How we do it, it works well, we do harmonies and stuff and it's good. And I don't mind that there's a couple of songs that Jill always sang and I did harmonies and I did the lead line on the guitar in some sessions and we kinda swapped roles around a wee bit, which was really good fun cos then you got to do the other side and I quite enjoyed that, I like little toppy lead lines. But then when we did start writing songs separately it was 'I wrote it so I want to sing it,' and it was splitting down the middle anyway, right at the very end. That was the very very end and we were falling apart then anyway cos there was all this stuff that was...

Rose said they'd sacked you as manager just before they split.

DAVID BALFE: No, I don't remember that. It's possible.

If you remember being told of the split you must've still been around, surely.

DAVID BALFE: Yeah, definitely; I was in Eden studios with them, I can even remember what room it is. They weren't getting on with each other, but then they went along for a long time of organising. Oh yeah, I remember what happened! As I said, I'd had a problem with the tax thing, I was sorting it all out and I said, 'look guys, this is the problem'. I was trying to say I can understand why you want to pack it in but you've got a lot of financial troubles and stuff.

A few weeks earlier I'd listed to them what the situation was, asked the accountant to tell us what the problem is, to tell us how much they're going to owe in tax and how much they'd got, and I sent them all off a statement about it. Then they came in and said this is a big problem. I said I don't know what the taxman could do; with the taxman if you tell him you're fucked, you're broke and you can't pay it then sometimes they take you to court and sometimes they just say 'tell us when you can pay'. I said I don't know which way they're going to react. And it was really weird cos [Rose's husband] Drew, who had been this really sweet nice guy, said 'you're going to pay for it'. I didn't quite understand and said, 'I'm not paying for it, I told you guys it was a good thing to put money aside', and he goes, 'No! YOU'RE gonna pay for it!', basically saying, 'you're gonna pay for it or I'm gonna have ya'. I was absolutely shocked and didn't know what to make of it.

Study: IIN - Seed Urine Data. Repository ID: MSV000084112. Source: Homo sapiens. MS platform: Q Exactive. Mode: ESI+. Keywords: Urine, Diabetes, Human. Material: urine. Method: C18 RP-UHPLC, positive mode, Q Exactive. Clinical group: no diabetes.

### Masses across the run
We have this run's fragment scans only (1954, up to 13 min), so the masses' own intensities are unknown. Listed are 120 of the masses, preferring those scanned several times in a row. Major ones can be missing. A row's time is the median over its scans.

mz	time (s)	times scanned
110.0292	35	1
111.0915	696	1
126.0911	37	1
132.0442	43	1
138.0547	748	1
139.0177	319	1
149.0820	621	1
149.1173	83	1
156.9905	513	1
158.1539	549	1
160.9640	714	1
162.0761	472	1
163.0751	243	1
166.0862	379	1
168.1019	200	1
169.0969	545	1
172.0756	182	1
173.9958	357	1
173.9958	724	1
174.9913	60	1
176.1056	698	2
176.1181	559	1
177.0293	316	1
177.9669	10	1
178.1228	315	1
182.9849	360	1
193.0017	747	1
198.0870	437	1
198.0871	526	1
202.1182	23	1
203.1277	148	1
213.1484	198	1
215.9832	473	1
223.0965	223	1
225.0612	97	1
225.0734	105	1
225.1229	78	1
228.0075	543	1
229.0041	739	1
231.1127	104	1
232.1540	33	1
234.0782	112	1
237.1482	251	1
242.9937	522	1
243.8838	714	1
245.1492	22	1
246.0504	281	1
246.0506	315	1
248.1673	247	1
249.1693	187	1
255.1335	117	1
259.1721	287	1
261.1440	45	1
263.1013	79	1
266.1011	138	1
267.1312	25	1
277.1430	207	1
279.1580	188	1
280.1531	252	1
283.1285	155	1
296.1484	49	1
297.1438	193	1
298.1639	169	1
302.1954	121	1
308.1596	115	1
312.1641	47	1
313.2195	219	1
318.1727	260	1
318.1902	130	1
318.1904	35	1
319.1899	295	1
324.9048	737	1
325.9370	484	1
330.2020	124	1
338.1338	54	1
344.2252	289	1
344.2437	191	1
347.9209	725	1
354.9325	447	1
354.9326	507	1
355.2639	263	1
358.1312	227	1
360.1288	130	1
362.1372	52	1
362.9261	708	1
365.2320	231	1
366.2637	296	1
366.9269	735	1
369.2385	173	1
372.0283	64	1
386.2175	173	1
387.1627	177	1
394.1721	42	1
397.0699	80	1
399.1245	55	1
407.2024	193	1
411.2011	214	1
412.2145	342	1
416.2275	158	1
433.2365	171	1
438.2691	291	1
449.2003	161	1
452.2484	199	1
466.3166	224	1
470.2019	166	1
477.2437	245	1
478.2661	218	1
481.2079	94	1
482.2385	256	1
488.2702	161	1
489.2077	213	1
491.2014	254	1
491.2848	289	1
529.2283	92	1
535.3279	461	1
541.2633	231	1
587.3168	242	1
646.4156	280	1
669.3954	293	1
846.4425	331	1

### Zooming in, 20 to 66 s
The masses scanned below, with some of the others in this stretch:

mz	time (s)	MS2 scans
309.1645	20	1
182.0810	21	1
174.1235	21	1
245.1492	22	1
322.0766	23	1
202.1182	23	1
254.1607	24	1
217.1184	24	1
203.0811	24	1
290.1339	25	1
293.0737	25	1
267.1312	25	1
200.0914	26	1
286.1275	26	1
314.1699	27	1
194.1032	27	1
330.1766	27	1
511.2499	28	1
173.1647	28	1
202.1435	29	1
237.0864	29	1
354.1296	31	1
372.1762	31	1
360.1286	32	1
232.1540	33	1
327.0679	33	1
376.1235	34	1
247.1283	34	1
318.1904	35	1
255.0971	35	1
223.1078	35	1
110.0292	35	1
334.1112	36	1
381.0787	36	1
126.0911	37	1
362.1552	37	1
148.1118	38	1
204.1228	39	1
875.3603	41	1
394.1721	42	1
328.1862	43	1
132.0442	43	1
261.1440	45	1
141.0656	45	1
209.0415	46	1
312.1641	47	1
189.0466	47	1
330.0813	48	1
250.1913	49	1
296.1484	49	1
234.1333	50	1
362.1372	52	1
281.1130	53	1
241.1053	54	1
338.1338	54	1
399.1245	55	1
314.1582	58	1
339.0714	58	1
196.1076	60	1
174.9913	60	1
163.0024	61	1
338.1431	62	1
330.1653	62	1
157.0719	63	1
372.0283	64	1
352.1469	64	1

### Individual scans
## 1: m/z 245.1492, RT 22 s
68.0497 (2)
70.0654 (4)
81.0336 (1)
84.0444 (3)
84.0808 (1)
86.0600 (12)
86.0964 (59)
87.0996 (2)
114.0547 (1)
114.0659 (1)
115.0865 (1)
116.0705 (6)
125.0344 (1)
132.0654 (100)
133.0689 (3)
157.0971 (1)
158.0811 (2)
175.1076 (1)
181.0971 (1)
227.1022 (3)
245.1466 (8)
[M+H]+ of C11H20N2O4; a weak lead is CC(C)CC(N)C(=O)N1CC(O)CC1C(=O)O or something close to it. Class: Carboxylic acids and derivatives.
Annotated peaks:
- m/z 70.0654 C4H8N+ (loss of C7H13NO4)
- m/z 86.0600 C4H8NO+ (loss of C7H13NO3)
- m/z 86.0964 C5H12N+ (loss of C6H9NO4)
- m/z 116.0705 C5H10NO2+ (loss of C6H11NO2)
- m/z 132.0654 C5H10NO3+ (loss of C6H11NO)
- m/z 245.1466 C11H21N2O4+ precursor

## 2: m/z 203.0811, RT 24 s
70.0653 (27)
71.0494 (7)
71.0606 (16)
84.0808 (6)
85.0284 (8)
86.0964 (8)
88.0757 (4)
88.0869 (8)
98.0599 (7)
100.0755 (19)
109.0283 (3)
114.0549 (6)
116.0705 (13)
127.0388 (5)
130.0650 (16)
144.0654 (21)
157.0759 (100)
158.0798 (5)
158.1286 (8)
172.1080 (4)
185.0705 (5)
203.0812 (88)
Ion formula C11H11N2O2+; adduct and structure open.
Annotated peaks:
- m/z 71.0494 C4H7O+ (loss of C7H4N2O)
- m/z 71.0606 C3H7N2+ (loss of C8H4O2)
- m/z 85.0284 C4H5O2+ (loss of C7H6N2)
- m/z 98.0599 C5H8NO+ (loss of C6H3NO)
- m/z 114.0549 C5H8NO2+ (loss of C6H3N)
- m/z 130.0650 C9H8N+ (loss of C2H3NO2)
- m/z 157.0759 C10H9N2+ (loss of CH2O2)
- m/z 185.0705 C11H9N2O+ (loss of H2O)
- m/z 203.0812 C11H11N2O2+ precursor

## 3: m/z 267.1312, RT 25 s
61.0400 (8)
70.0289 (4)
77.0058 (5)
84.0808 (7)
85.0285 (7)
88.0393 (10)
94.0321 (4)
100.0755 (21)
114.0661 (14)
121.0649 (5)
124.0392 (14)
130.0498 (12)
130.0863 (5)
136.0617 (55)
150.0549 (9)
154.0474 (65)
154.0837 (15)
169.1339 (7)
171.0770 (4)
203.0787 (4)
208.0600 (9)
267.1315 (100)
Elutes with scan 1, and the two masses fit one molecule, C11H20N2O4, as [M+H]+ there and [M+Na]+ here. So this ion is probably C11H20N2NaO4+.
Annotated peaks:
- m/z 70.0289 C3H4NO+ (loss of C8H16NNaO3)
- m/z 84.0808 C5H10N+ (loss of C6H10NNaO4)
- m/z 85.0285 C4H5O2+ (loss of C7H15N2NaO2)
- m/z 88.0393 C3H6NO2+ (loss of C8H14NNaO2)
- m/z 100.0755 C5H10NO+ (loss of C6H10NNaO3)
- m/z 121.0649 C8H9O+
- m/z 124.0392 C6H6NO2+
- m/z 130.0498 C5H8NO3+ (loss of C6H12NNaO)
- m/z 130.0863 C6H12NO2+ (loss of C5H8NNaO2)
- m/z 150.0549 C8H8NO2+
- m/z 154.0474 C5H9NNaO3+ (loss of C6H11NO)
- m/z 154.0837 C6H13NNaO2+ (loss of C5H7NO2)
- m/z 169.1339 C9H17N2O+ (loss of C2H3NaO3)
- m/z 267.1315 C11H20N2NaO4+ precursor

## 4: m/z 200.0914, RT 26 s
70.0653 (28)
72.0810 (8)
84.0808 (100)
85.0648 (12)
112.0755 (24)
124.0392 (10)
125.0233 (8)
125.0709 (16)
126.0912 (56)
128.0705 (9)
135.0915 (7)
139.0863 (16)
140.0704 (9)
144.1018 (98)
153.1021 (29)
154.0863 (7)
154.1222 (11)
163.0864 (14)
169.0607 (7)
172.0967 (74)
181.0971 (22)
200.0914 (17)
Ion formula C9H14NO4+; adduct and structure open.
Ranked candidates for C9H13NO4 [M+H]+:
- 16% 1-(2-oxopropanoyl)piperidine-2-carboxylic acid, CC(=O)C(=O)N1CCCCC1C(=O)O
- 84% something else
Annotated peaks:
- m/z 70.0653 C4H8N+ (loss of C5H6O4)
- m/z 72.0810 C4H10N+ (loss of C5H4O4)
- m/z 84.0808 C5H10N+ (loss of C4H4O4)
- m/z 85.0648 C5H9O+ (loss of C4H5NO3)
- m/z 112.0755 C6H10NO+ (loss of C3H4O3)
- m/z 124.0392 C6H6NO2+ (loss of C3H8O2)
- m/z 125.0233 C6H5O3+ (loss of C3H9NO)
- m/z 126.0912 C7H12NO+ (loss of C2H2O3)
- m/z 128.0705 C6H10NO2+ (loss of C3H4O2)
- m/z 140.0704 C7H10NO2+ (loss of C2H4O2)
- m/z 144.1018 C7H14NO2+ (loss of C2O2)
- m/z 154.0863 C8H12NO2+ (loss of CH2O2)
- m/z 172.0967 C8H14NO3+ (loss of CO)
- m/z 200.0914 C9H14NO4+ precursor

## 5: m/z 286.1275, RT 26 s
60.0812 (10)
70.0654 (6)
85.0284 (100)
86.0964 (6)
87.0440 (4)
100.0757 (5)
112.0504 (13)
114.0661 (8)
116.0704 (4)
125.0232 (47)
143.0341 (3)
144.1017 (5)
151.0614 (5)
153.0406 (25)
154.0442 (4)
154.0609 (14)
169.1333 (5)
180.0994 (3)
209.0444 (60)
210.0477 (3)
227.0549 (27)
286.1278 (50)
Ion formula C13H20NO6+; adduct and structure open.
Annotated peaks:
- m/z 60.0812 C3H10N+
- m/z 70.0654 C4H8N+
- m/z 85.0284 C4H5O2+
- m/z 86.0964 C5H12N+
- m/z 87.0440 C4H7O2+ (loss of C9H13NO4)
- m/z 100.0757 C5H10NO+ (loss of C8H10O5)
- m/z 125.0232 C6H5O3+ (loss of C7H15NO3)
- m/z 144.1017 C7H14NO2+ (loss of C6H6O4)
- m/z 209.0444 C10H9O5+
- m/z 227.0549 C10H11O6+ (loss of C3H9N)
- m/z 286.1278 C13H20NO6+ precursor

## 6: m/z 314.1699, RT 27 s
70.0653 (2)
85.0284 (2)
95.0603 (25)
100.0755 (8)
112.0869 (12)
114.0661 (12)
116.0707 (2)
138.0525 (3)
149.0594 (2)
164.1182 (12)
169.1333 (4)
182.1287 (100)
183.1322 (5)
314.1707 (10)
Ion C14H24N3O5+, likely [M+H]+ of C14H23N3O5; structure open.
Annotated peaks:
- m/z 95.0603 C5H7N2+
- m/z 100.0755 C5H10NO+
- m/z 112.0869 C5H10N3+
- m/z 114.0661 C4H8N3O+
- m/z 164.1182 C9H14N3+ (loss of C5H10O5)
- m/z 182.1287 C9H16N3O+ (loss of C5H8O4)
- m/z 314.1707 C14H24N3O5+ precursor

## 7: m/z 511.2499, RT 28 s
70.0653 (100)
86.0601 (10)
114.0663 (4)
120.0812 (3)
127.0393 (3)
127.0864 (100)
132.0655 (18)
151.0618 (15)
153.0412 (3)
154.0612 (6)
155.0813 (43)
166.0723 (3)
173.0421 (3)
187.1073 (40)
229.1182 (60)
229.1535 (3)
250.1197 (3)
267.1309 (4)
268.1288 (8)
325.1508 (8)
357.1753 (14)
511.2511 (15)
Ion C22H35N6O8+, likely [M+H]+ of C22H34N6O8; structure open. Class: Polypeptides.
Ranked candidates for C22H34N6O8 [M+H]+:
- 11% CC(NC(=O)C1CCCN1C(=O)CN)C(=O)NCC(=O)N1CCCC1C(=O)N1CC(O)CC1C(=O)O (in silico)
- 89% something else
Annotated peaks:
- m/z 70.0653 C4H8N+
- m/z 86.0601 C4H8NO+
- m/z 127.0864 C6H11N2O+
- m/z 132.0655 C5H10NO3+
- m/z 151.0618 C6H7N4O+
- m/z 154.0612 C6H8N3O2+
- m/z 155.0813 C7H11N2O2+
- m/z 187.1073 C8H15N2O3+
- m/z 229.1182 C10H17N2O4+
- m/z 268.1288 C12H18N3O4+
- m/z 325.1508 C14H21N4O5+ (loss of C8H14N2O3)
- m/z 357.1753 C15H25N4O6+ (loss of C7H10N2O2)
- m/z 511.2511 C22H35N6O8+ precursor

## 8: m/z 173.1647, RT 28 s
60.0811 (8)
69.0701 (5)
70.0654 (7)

At that point relationships really started to break down because I couldn't deal with it. 'I'm not paying for this, you knew it was owed, you knew I'd put it aside and when we discussed it you decided you'd rather risk using it'. At that point either they sacked me or I said I'm not working with Drew or something. I can't remember ever being sacked, though it's possible. At that point things got very very tough because their view was 'why do we owe this money?'. But they knew why they owed this money! But it was 'we owe this money and Dave Balfe should somehow take responsibility for it'. So it all fell apart at that point.

I dunno, it's hard to remember the details, but I remember that meeting now. It was really weird cos I'd got on so well with Drew all the time and then I met him again quite a few years later and he was incredibly friendly to me and really nice. I said, 'what happened that day when you got really weird and heavy with me?', and he couldn't even remember it.

I don't think I've seen Rose since that meeting. I still had to speak to them for ages cos I had the flats situation. I think that meeting might be why it finally ended. I was trying to remember and work it out in my head what happened, I knew it petered out somewhere around that time, but maybe that meeting was why I said, 'well if that's the way you're going to be I'm not dealing with this any more, it's between you and the accountants' or whatever.